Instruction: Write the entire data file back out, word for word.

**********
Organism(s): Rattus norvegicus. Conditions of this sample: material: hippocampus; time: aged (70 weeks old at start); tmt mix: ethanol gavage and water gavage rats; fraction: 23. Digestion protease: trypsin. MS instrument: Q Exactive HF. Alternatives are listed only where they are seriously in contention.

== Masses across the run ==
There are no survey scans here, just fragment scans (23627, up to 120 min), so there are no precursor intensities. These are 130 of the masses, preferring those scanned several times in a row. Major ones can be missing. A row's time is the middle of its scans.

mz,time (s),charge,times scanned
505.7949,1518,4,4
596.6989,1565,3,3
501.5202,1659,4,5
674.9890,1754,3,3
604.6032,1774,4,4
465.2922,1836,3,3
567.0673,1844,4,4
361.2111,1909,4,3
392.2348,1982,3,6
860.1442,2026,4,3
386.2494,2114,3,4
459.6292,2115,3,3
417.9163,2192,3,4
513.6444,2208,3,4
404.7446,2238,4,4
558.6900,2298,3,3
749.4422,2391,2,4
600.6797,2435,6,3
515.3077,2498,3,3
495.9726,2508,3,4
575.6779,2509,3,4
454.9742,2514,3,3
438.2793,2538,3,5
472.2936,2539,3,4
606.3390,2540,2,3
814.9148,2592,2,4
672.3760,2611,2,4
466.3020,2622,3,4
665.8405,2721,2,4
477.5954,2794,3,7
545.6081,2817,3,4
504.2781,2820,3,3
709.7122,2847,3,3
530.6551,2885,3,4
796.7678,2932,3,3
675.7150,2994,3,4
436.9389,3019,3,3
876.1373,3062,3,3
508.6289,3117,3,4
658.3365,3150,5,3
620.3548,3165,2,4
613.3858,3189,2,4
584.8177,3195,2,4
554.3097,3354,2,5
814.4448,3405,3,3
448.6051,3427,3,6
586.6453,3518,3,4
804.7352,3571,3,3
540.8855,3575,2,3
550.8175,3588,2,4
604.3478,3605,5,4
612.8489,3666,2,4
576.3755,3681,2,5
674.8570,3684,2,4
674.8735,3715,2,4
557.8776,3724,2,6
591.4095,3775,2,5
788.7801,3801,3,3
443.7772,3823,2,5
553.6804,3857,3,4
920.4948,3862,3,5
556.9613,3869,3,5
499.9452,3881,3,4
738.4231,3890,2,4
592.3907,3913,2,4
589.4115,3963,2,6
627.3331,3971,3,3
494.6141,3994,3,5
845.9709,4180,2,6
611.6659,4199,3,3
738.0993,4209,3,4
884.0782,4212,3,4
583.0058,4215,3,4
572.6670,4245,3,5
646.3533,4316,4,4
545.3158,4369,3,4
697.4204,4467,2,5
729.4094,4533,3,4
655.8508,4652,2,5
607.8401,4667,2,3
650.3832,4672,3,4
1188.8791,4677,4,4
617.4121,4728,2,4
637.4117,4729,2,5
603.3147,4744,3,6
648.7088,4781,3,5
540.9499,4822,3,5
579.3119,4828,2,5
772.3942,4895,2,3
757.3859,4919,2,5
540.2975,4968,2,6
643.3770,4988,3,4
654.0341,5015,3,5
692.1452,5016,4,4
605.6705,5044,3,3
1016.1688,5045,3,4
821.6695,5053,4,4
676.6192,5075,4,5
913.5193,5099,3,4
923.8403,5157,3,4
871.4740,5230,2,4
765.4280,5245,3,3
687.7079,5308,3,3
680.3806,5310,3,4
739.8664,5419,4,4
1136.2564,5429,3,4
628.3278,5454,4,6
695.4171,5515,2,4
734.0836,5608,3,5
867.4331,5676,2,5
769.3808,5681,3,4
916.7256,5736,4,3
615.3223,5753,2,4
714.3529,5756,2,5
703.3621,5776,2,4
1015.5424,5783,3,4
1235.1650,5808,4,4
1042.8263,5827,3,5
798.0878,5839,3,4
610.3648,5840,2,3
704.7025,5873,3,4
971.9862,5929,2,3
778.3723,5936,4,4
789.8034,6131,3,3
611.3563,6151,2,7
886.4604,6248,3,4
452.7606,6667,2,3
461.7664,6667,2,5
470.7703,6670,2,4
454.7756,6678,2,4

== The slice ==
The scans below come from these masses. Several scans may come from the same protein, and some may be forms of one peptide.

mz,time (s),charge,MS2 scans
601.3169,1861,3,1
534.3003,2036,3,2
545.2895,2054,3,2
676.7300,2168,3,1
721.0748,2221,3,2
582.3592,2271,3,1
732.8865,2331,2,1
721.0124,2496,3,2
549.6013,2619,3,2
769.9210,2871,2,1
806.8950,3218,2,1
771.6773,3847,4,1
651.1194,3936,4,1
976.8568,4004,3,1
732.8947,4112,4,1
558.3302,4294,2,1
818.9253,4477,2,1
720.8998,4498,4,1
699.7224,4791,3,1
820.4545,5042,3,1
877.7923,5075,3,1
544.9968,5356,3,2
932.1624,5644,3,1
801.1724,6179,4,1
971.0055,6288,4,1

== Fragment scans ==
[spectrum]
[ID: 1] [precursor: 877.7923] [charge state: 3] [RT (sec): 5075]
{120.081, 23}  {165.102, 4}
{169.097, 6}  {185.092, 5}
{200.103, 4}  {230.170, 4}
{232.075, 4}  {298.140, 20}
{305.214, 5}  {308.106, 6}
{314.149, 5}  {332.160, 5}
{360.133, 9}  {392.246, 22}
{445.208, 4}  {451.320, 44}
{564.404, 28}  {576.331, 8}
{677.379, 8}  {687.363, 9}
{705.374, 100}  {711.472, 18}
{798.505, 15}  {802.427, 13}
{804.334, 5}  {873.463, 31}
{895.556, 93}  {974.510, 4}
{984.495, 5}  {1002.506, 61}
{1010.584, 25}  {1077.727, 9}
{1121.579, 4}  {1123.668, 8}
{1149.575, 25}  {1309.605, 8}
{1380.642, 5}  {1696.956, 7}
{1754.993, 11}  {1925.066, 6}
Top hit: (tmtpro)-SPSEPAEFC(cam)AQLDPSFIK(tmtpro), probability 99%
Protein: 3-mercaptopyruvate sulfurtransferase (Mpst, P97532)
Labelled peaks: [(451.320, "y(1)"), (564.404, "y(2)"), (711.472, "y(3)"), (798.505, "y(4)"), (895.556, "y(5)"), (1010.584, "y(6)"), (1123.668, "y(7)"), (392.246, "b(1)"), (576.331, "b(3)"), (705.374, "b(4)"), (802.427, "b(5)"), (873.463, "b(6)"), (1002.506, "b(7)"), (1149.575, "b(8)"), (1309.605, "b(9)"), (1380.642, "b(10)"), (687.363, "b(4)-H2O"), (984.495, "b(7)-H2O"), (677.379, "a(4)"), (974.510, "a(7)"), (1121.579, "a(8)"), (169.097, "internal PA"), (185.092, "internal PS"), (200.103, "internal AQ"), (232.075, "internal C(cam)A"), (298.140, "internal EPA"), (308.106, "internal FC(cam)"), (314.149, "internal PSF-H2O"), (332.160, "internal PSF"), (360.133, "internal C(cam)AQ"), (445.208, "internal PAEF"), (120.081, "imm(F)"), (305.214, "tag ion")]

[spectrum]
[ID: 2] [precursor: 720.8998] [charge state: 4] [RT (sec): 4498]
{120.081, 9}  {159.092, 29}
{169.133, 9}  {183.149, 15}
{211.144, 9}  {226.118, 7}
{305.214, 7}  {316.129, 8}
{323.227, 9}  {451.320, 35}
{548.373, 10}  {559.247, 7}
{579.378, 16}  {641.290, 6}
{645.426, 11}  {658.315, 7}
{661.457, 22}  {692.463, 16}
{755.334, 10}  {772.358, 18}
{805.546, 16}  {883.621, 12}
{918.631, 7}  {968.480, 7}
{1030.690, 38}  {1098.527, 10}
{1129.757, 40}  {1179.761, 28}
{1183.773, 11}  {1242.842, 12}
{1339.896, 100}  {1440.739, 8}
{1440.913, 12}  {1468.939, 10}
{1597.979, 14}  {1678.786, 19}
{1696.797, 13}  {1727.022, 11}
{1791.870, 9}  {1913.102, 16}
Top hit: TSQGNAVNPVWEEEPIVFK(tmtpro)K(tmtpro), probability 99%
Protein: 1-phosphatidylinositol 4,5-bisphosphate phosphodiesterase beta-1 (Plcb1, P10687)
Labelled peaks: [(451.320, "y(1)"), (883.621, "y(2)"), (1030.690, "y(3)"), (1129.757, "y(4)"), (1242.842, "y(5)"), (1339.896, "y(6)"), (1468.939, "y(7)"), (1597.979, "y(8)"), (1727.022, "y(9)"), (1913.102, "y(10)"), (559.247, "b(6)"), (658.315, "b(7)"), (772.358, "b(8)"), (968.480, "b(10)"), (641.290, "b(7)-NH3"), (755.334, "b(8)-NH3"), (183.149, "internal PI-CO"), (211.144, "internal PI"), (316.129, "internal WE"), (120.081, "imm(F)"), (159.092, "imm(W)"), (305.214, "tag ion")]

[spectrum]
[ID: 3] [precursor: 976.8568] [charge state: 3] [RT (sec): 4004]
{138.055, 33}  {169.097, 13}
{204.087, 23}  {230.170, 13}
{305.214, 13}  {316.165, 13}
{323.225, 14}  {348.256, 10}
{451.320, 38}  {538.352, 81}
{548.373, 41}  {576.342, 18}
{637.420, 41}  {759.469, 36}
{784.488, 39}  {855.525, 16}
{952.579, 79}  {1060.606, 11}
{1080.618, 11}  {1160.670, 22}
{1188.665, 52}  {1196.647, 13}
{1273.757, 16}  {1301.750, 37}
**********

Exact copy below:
Organism(s): Rattus norvegicus. Conditions of this sample: material: hippocampus; time: aged (70 weeks old at start); tmt mix: ethanol gavage and water gavage rats; fraction: 23. Digestion protease: trypsin. MS instrument: Q Exactive HF. Alternatives are listed only where they are seriously in contention.

== Masses across the run ==
There are no survey scans here, just fragment scans (23627, up to 120 min), so there are no precursor intensities. These are 130 of the masses, preferring those scanned several times in a row. Major ones can be missing. A row's time is the middle of its scans.

mz,time (s),charge,times scanned
505.7949,1518,4,4
596.6989,1565,3,3
501.5202,1659,4,5
674.9890,1754,3,3
604.6032,1774,4,4
465.2922,1836,3,3
567.0673,1844,4,4
361.2111,1909,4,3
392.2348,1982,3,6
860.1442,2026,4,3
386.2494,2114,3,4
459.6292,2115,3,3
417.9163,2192,3,4
513.6444,2208,3,4
404.7446,2238,4,4
558.6900,2298,3,3
749.4422,2391,2,4
600.6797,2435,6,3
515.3077,2498,3,3
495.9726,2508,3,4
575.6779,2509,3,4
454.9742,2514,3,3
438.2793,2538,3,5
472.2936,2539,3,4
606.3390,2540,2,3
814.9148,2592,2,4
672.3760,2611,2,4
466.3020,2622,3,4
665.8405,2721,2,4
477.5954,2794,3,7
545.6081,2817,3,4
504.2781,2820,3,3
709.7122,2847,3,3
530.6551,2885,3,4
796.7678,2932,3,3
675.7150,2994,3,4
436.9389,3019,3,3
876.1373,3062,3,3
508.6289,3117,3,4
658.3365,3150,5,3
620.3548,3165,2,4
613.3858,3189,2,4
584.8177,3195,2,4
554.3097,3354,2,5
814.4448,3405,3,3
448.6051,3427,3,6
586.6453,3518,3,4
804.7352,3571,3,3
540.8855,3575,2,3
550.8175,3588,2,4
604.3478,3605,5,4
612.8489,3666,2,4
576.3755,3681,2,5
674.8570,3684,2,4
674.8735,3715,2,4
557.8776,3724,2,6
591.4095,3775,2,5
788.7801,3801,3,3
443.7772,3823,2,5
553.6804,3857,3,4
920.4948,3862,3,5
556.9613,3869,3,5
499.9452,3881,3,4
738.4231,3890,2,4
592.3907,3913,2,4
589.4115,3963,2,6
627.3331,3971,3,3
494.6141,3994,3,5
845.9709,4180,2,6
611.6659,4199,3,3
738.0993,4209,3,4
884.0782,4212,3,4
583.0058,4215,3,4
572.6670,4245,3,5
646.3533,4316,4,4
545.3158,4369,3,4
697.4204,4467,2,5
729.4094,4533,3,4
655.8508,4652,2,5
607.8401,4667,2,3
650.3832,4672,3,4
1188.8791,4677,4,4
617.4121,4728,2,4
637.4117,4729,2,5
603.3147,4744,3,6
648.7088,4781,3,5
540.9499,4822,3,5
579.3119,4828,2,5
772.3942,4895,2,3
757.3859,4919,2,5
540.2975,4968,2,6
643.3770,4988,3,4
654.0341,5015,3,5
692.1452,5016,4,4
605.6705,5044,3,3
1016.1688,5045,3,4
821.6695,5053,4,4
676.6192,5075,4,5
913.5193,5099,3,4
923.8403,5157,3,4
871.4740,5230,2,4
765.4280,5245,3,3
687.7079,5308,3,3
680.3806,5310,3,4
739.8664,5419,4,4
1136.2564,5429,3,4
628.3278,5454,4,6
695.4171,5515,2,4
734.0836,5608,3,5
867.4331,5676,2,5
769.3808,5681,3,4
916.7256,5736,4,3
615.3223,5753,2,4
714.3529,5756,2,5
703.3621,5776,2,4
1015.5424,5783,3,4
1235.1650,5808,4,4
1042.8263,5827,3,5
798.0878,5839,3,4
610.3648,5840,2,3
704.7025,5873,3,4
971.9862,5929,2,3
778.3723,5936,4,4
789.8034,6131,3,3
611.3563,6151,2,7
886.4604,6248,3,4
452.7606,6667,2,3
461.7664,6667,2,5
470.7703,6670,2,4
454.7756,6678,2,4

== The slice ==
The scans below come from these masses. Several scans may come from the same protein, and some may be forms of one peptide.

mz,time (s),charge,MS2 scans
601.3169,1861,3,1
534.3003,2036,3,2
545.2895,2054,3,2
676.7300,2168,3,1
721.0748,2221,3,2
582.3592,2271,3,1
732.8865,2331,2,1
721.0124,2496,3,2
549.6013,2619,3,2
769.9210,2871,2,1
806.8950,3218,2,1
771.6773,3847,4,1
651.1194,3936,4,1
976.8568,4004,3,1
732.8947,4112,4,1
558.3302,4294,2,1
818.9253,4477,2,1
720.8998,4498,4,1
699.7224,4791,3,1
820.4545,5042,3,1
877.7923,5075,3,1
544.9968,5356,3,2
932.1624,5644,3,1
801.1724,6179,4,1
971.0055,6288,4,1

== Fragment scans ==
[spectrum]
[ID: 1] [precursor: 877.7923] [charge state: 3] [RT (sec): 5075]
{120.081, 23}  {165.102, 4}
{169.097, 6}  {185.092, 5}
{200.103, 4}  {230.170, 4}
{232.075, 4}  {298.140, 20}
{305.214, 5}  {308.106, 6}
{314.149, 5}  {332.160, 5}
{360.133, 9}  {392.246, 22}
{445.208, 4}  {451.320, 44}
{564.404, 28}  {576.331, 8}
{677.379, 8}  {687.363, 9}
{705.374, 100}  {711.472, 18}
{798.505, 15}  {802.427, 13}
{804.334, 5}  {873.463, 31}
{895.556, 93}  {974.510, 4}
{984.495, 5}  {1002.506, 61}
{1010.584, 25}  {1077.727, 9}
{1121.579, 4}  {1123.668, 8}
{1149.575, 25}  {1309.605, 8}
{1380.642, 5}  {1696.956, 7}
{1754.993, 11}  {1925.066, 6}
Top hit: (tmtpro)-SPSEPAEFC(cam)AQLDPSFIK(tmtpro), probability 99%
Protein: 3-mercaptopyruvate sulfurtransferase (Mpst, P97532)
Labelled peaks: [(451.320, "y(1)"), (564.404, "y(2)"), (711.472, "y(3)"), (798.505, "y(4)"), (895.556, "y(5)"), (1010.584, "y(6)"), (1123.668, "y(7)"), (392.246, "b(1)"), (576.331, "b(3)"), (705.374, "b(4)"), (802.427, "b(5)"), (873.463, "b(6)"), (1002.506, "b(7)"), (1149.575, "b(8)"), (1309.605, "b(9)"), (1380.642, "b(10)"), (687.363, "b(4)-H2O"), (984.495, "b(7)-H2O"), (677.379, "a(4)"), (974.510, "a(7)"), (1121.579, "a(8)"), (169.097, "internal PA"), (185.092, "internal PS"), (200.103, "internal AQ"), (232.075, "internal C(cam)A"), (298.140, "internal EPA"), (308.106, "internal FC(cam)"), (314.149, "internal PSF-H2O"), (332.160, "internal PSF"), (360.133, "internal C(cam)AQ"), (445.208, "internal PAEF"), (120.081, "imm(F)"), (305.214, "tag ion")]

[spectrum]
[ID: 2] [precursor: 720.8998] [charge state: 4] [RT (sec): 4498]
{120.081, 9}  {159.092, 29}
{169.133, 9}  {183.149, 15}
{211.144, 9}  {226.118, 7}
{305.214, 7}  {316.129, 8}
{323.227, 9}  {451.320, 35}
{548.373, 10}  {559.247, 7}
{579.378, 16}  {641.290, 6}
{645.426, 11}  {658.315, 7}
{661.457, 22}  {692.463, 16}
{755.334, 10}  {772.358, 18}
{805.546, 16}  {883.621, 12}
{918.631, 7}  {968.480, 7}
{1030.690, 38}  {1098.527, 10}
{1129.757, 40}  {1179.761, 28}
{1183.773, 11}  {1242.842, 12}
{1339.896, 100}  {1440.739, 8}
{1440.913, 12}  {1468.939, 10}
{1597.979, 14}  {1678.786, 19}
{1696.797, 13}  {1727.022, 11}
{1791.870, 9}  {1913.102, 16}
Top hit: TSQGNAVNPVWEEEPIVFK(tmtpro)K(tmtpro), probability 99%
Protein: 1-phosphatidylinositol 4,5-bisphosphate phosphodiesterase beta-1 (Plcb1, P10687)
Labelled peaks: [(451.320, "y(1)"), (883.621, "y(2)"), (1030.690, "y(3)"), (1129.757, "y(4)"), (1242.842, "y(5)"), (1339.896, "y(6)"), (1468.939, "y(7)"), (1597.979, "y(8)"), (1727.022, "y(9)"), (1913.102, "y(10)"), (559.247, "b(6)"), (658.315, "b(7)"), (772.358, "b(8)"), (968.480, "b(10)"), (641.290, "b(7)-NH3"), (755.334, "b(8)-NH3"), (183.149, "internal PI-CO"), (211.144, "internal PI"), (316.129, "internal WE"), (120.081, "imm(F)"), (159.092, "imm(W)"), (305.214, "tag ion")]

[spectrum]
[ID: 3] [precursor: 976.8568] [charge state: 3] [RT (sec): 4004]
{138.055, 33}  {169.097, 13}
{204.087, 23}  {230.170, 13}
{305.214, 13}  {316.165, 13}
{323.225, 14}  {348.256, 10}
{451.320, 38}  {538.352, 81}
{548.373, 41}  {576.342, 18}
{637.420, 41}  {759.469, 36}
{784.488, 39}  {855.525, 16}
{952.579, 79}  {1060.606, 11}
{1080.618, 11}  {1160.670, 22}
{1188.665, 52}  {1196.647, 13}
{1273.757, 16}  {1301.750, 37}